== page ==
I have seen so many posts about Christmas that I would like to share our Hannuka with you

@Hannihar (13114)
December 6, 2017 9:00pm CST
Yes Hannuka and Christmas both come around this time of year and usually in the month of December. This year Hannuka comes before Christmas. We celebrate for 8 days. We light a Hannukia and the one we start out to light is in the middle or may be at the end it is called a Shamus. We light that each night along with one other till we get to the 7th day where 8 lights are or candles are lit. People put them in their porches in their windows to share with all. It is the Festival of lights. The Hannukia was only suppose to burn once but a miracle occurred and it burned for 8 days and that is why we celebrate the holiday for that amount of time. We eat jelly donuts and potato pancakes and give gifts. We spin something called a dreidl. They have changed so much from when I was growing up. Now, they have ones that are laser and spin around and sing Hannuka song. It is a fun time of year not only for children but adults and animals too. My Sophie one time loved to watch the dreidl spin around in a circle. I am including a picture here of a Hannukia so you can see it.
5 people like this
6 responses
@josie_ (5198)
• Philippines
7 Dec
I no longer believe in religion but feel uncomfortable with the label "atheist". I was raise in the Catholic faith and the Christmas of my childhood were not only about opening presents. There was still the spirit of goodwill and religious reverence that I do not find in the overly commercialized celebrations today. I have a feeling your Hanukkah celebrations still manage to have as it's focal point it's religious significance.
@Hannihar (13114)
7 Dec
josefina, not to all but yes there are those of us that look at our holidays as very special to us and mean more to us than to others. We have so much history behind our holidays that my trying to explain does not really do the holiday justice. Even though you do not believe josefina I will still wish you Happy Holidays.
1 person likes this
@josie_ (5198)
• Philippines
7 Dec
@Hannihar _Thank you. We still retain the merrymaking for our grandchildren (10)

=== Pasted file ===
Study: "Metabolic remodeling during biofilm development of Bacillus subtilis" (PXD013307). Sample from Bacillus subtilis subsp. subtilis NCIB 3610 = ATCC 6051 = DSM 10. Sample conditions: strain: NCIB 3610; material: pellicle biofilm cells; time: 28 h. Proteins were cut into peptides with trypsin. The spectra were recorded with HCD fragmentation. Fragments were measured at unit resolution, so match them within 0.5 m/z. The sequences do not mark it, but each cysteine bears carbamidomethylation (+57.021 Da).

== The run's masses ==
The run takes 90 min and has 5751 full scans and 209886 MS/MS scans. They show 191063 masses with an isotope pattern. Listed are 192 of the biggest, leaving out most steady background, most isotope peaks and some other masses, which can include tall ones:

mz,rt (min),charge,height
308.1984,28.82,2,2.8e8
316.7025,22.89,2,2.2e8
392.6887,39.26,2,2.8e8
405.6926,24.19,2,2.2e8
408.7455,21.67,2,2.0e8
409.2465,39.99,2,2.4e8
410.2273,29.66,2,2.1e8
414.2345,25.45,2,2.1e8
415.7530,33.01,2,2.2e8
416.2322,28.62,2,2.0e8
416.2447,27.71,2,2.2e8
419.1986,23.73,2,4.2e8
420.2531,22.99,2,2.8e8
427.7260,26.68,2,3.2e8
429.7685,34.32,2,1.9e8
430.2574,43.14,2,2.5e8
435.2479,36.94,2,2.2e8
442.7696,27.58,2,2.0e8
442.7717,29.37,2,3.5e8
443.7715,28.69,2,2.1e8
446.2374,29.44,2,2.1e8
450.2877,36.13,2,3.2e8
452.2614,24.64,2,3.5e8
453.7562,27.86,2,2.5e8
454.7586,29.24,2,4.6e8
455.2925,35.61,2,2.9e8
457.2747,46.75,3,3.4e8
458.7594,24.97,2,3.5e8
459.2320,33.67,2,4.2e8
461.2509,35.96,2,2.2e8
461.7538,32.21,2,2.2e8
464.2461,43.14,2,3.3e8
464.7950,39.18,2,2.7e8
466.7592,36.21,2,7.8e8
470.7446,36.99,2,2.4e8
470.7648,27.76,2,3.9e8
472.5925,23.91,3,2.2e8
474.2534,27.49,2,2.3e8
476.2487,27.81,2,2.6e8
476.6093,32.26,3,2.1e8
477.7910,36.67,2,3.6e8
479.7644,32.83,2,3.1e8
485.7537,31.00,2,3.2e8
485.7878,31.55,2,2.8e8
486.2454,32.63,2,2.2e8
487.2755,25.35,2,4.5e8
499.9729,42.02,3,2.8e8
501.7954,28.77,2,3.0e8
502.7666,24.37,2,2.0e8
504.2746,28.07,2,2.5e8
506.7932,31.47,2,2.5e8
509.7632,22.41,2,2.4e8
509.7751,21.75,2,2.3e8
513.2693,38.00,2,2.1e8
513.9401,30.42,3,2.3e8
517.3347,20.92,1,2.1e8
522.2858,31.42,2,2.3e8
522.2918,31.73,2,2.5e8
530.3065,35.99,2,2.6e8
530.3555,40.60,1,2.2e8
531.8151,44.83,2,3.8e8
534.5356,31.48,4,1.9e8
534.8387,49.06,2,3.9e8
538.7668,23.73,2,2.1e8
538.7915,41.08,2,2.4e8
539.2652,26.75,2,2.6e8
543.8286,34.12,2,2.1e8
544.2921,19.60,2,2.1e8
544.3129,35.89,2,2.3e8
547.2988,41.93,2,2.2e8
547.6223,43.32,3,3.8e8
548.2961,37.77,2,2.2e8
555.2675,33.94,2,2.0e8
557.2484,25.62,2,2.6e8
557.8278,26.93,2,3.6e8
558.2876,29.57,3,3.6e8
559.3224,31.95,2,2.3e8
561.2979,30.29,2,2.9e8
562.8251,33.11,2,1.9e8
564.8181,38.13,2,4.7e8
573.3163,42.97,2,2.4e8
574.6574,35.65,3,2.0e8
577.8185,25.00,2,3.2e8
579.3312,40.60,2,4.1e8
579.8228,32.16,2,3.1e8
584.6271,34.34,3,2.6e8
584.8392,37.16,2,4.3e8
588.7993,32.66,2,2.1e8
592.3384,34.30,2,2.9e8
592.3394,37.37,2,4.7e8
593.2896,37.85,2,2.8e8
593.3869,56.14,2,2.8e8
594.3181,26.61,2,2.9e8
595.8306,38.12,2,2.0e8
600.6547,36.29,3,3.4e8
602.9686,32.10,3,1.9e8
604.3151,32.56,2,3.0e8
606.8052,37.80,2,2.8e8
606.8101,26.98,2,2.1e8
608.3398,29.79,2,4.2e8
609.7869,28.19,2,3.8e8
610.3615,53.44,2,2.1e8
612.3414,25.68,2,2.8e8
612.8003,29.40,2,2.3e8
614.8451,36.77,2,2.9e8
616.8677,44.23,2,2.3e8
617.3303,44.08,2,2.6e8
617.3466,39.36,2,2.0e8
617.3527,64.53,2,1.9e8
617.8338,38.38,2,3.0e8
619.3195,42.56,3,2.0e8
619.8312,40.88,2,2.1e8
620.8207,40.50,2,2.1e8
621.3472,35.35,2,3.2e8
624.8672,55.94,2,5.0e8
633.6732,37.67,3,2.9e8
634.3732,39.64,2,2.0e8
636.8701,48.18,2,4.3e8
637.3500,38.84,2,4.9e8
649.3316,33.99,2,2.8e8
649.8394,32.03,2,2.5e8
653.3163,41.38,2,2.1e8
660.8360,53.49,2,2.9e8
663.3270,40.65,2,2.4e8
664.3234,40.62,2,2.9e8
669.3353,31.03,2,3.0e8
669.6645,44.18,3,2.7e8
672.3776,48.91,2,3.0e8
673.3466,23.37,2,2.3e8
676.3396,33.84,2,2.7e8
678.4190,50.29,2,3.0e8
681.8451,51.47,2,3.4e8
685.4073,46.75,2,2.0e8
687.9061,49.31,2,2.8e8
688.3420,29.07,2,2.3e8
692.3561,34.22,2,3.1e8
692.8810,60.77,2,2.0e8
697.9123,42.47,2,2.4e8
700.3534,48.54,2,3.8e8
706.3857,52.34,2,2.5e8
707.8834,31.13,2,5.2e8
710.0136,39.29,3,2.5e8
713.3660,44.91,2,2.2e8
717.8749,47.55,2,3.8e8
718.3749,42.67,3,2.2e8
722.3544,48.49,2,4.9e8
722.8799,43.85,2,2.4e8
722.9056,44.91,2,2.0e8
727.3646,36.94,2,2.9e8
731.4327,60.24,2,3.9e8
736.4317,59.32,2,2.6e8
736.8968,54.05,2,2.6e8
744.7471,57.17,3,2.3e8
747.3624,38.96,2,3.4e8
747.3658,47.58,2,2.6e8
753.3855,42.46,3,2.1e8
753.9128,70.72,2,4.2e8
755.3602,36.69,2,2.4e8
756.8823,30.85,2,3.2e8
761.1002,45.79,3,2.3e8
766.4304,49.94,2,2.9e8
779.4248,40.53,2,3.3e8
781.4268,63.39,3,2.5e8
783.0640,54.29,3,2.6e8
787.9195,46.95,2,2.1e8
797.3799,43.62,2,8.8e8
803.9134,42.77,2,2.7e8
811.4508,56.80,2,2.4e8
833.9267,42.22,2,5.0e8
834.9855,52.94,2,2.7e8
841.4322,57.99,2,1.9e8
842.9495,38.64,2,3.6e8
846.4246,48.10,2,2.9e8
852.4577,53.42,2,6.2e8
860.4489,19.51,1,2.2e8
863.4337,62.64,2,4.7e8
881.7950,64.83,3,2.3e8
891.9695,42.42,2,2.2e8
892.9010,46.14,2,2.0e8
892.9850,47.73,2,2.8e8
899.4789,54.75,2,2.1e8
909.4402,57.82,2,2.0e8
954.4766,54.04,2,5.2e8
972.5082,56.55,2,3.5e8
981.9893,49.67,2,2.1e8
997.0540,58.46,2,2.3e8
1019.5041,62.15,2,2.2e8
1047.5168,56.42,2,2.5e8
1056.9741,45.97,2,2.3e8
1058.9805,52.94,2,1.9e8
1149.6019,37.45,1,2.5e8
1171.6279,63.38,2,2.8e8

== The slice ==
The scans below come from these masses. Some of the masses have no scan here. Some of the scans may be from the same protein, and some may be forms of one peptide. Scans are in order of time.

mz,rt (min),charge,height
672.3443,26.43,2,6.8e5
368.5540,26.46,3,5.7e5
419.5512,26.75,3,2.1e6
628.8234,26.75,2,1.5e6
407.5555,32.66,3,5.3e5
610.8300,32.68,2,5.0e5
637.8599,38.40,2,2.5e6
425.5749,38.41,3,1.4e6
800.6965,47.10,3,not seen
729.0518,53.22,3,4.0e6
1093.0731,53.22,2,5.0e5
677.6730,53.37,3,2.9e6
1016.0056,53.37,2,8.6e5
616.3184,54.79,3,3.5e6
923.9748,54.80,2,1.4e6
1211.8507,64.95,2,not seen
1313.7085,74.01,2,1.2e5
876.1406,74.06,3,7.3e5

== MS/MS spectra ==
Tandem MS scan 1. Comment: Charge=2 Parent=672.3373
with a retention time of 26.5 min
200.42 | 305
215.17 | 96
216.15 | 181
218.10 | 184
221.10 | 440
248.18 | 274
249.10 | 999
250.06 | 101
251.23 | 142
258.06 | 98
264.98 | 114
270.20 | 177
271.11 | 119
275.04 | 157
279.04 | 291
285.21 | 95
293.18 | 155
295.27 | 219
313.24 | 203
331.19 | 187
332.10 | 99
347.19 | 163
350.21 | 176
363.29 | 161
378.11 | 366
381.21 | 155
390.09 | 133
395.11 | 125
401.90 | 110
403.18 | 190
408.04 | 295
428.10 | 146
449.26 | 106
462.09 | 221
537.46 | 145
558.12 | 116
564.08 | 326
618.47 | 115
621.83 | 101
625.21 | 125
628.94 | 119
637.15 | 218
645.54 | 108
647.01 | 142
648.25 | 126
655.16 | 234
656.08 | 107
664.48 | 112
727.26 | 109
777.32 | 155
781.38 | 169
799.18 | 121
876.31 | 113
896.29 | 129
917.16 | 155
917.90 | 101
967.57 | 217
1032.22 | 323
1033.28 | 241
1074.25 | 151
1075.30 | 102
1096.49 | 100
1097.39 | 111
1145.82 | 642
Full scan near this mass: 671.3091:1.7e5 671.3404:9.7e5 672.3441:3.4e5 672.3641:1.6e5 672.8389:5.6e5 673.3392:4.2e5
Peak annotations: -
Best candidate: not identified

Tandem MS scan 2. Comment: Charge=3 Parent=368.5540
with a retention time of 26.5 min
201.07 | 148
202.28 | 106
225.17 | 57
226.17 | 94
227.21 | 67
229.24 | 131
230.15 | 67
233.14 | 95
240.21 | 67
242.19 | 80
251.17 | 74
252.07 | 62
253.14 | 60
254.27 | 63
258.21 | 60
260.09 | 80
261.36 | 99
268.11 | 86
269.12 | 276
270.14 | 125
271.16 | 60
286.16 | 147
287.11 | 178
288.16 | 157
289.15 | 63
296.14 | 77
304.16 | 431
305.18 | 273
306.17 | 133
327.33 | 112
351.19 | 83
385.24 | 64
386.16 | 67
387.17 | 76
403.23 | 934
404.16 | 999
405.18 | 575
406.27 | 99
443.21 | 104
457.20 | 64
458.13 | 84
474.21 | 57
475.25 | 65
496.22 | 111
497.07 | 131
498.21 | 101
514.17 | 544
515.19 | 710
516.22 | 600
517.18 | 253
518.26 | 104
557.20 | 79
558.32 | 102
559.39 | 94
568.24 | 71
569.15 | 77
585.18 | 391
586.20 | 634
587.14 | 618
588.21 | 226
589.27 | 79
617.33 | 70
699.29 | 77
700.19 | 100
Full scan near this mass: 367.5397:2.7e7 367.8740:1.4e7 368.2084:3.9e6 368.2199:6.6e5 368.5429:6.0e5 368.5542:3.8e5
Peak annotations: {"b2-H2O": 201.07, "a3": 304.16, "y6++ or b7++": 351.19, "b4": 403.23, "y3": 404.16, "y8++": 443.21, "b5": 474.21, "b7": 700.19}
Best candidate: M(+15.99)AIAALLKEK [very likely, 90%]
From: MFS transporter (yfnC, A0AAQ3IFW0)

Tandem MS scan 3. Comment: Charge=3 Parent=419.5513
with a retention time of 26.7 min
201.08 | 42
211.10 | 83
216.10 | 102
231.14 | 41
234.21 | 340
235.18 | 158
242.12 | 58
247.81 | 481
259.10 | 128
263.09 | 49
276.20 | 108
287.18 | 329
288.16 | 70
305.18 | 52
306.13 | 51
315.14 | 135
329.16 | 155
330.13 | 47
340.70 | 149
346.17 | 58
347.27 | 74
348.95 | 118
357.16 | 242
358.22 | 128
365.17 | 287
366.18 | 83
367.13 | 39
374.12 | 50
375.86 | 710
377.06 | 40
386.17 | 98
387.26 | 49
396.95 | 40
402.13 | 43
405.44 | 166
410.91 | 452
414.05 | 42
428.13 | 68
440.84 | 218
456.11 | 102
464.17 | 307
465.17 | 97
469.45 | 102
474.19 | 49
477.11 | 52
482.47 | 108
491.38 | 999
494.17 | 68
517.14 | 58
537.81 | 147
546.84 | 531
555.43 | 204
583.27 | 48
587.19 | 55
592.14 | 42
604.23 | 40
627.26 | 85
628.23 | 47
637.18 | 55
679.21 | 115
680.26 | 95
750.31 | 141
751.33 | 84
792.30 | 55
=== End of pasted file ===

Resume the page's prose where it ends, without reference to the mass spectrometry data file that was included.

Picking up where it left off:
@Hannihar (13114)
7 Dec
@josie_ I understand josefina.
1 person likes this
@1creekgirl (8811)
• United States
7 Dec
Thanks, that was really interesting.
@Hannihar (13114)
7 Dec
Vicki, you are welcome and glad you found it interesting. Happy Holidays.
1 person likes this
• United States
7 Dec
@Hannihar Happy Hannakuh!
@Hannihar (13114)
7 Dec
@1creekgirl Thank you so much Vicki and have a good holiday.
1 person likes this
@RasmaSandra (13424)
• Riga, Latvia
7 Dec
I have many friends of the Jewish faith so I know Hanukkah well. Hope you will have a Happy Hanukkah.
@Hannihar (13114)
7 Dec
Thank you Sandra. That is nice that you have Jewish friends.
1 person likes this
@lady1993 (15778)
• Philippines
7 Dec
that sounds quite fun. thank you for sharing your tradition here
@Hannihar (13114)
7 Dec
You are welcome lady Di.
@JudyEv (101179)
• Bunbury, Australia
7 Dec
That is really interesting. Thanks for this information and Happy Hannuka to you.
@Hannihar (13114)
7 Dec
Thank you Judy and hope you enjoy your Christmas as well.
@RodrickH (1146)
• China
7 Dec
What is Hannuka
@Hannihar (13114)
7 Dec
Rdrick, I guess I did not explain it very well so I decided to find some information that may help you understand it more. This is a little bit. I hope it helps you. Hanukkah (/'h??n?k?/ HAH-n?-k?; Hebrew: ????????? khanuk√°, Tiberian: khanuk√°, usually spelled ?????, pronounced [?anu'ka]in Modern Hebrew, ['?anuk?] or ['?anik?] in Yiddish; a transliteration also romanized as Chanukah or ?anukah) is a Jewish holiday commemorating the rededication of the Holy Temple (the Second Temple) in Jerusalem at the time of the Maccabean Revolt against the Seleucid Empire. Hanukkah is observed for eight nights and days, starting on the 25th day of Kislev according to the Hebrew calendar, which may occur at any time from late November to late December in the Gregorian calendar. It is also known as the Festival of Lights and the Feast of Dedication. The festival is observed by the kindling of the lights of a unique candelabrum, the nine-branched menorah (also called a Chanukiah/Hanukiah), one additional light on each night of the holiday, progressing to eight on the final night. The typical menorah consists of eight branches with an additional visually distinct branch. The extra light, with which the others are lit, is called a shamash (Hebrew: ????, "attendant") and is given a distinct location, usually above or below the rest.[1] Other Hanukkah festivities include playing dreidel and eating oil-based foods such as doughnuts and latkes. Since the 1970s, the worldwide Chabad Hasidic movement has initiated public menorah lightings in open public places in many countries.[2]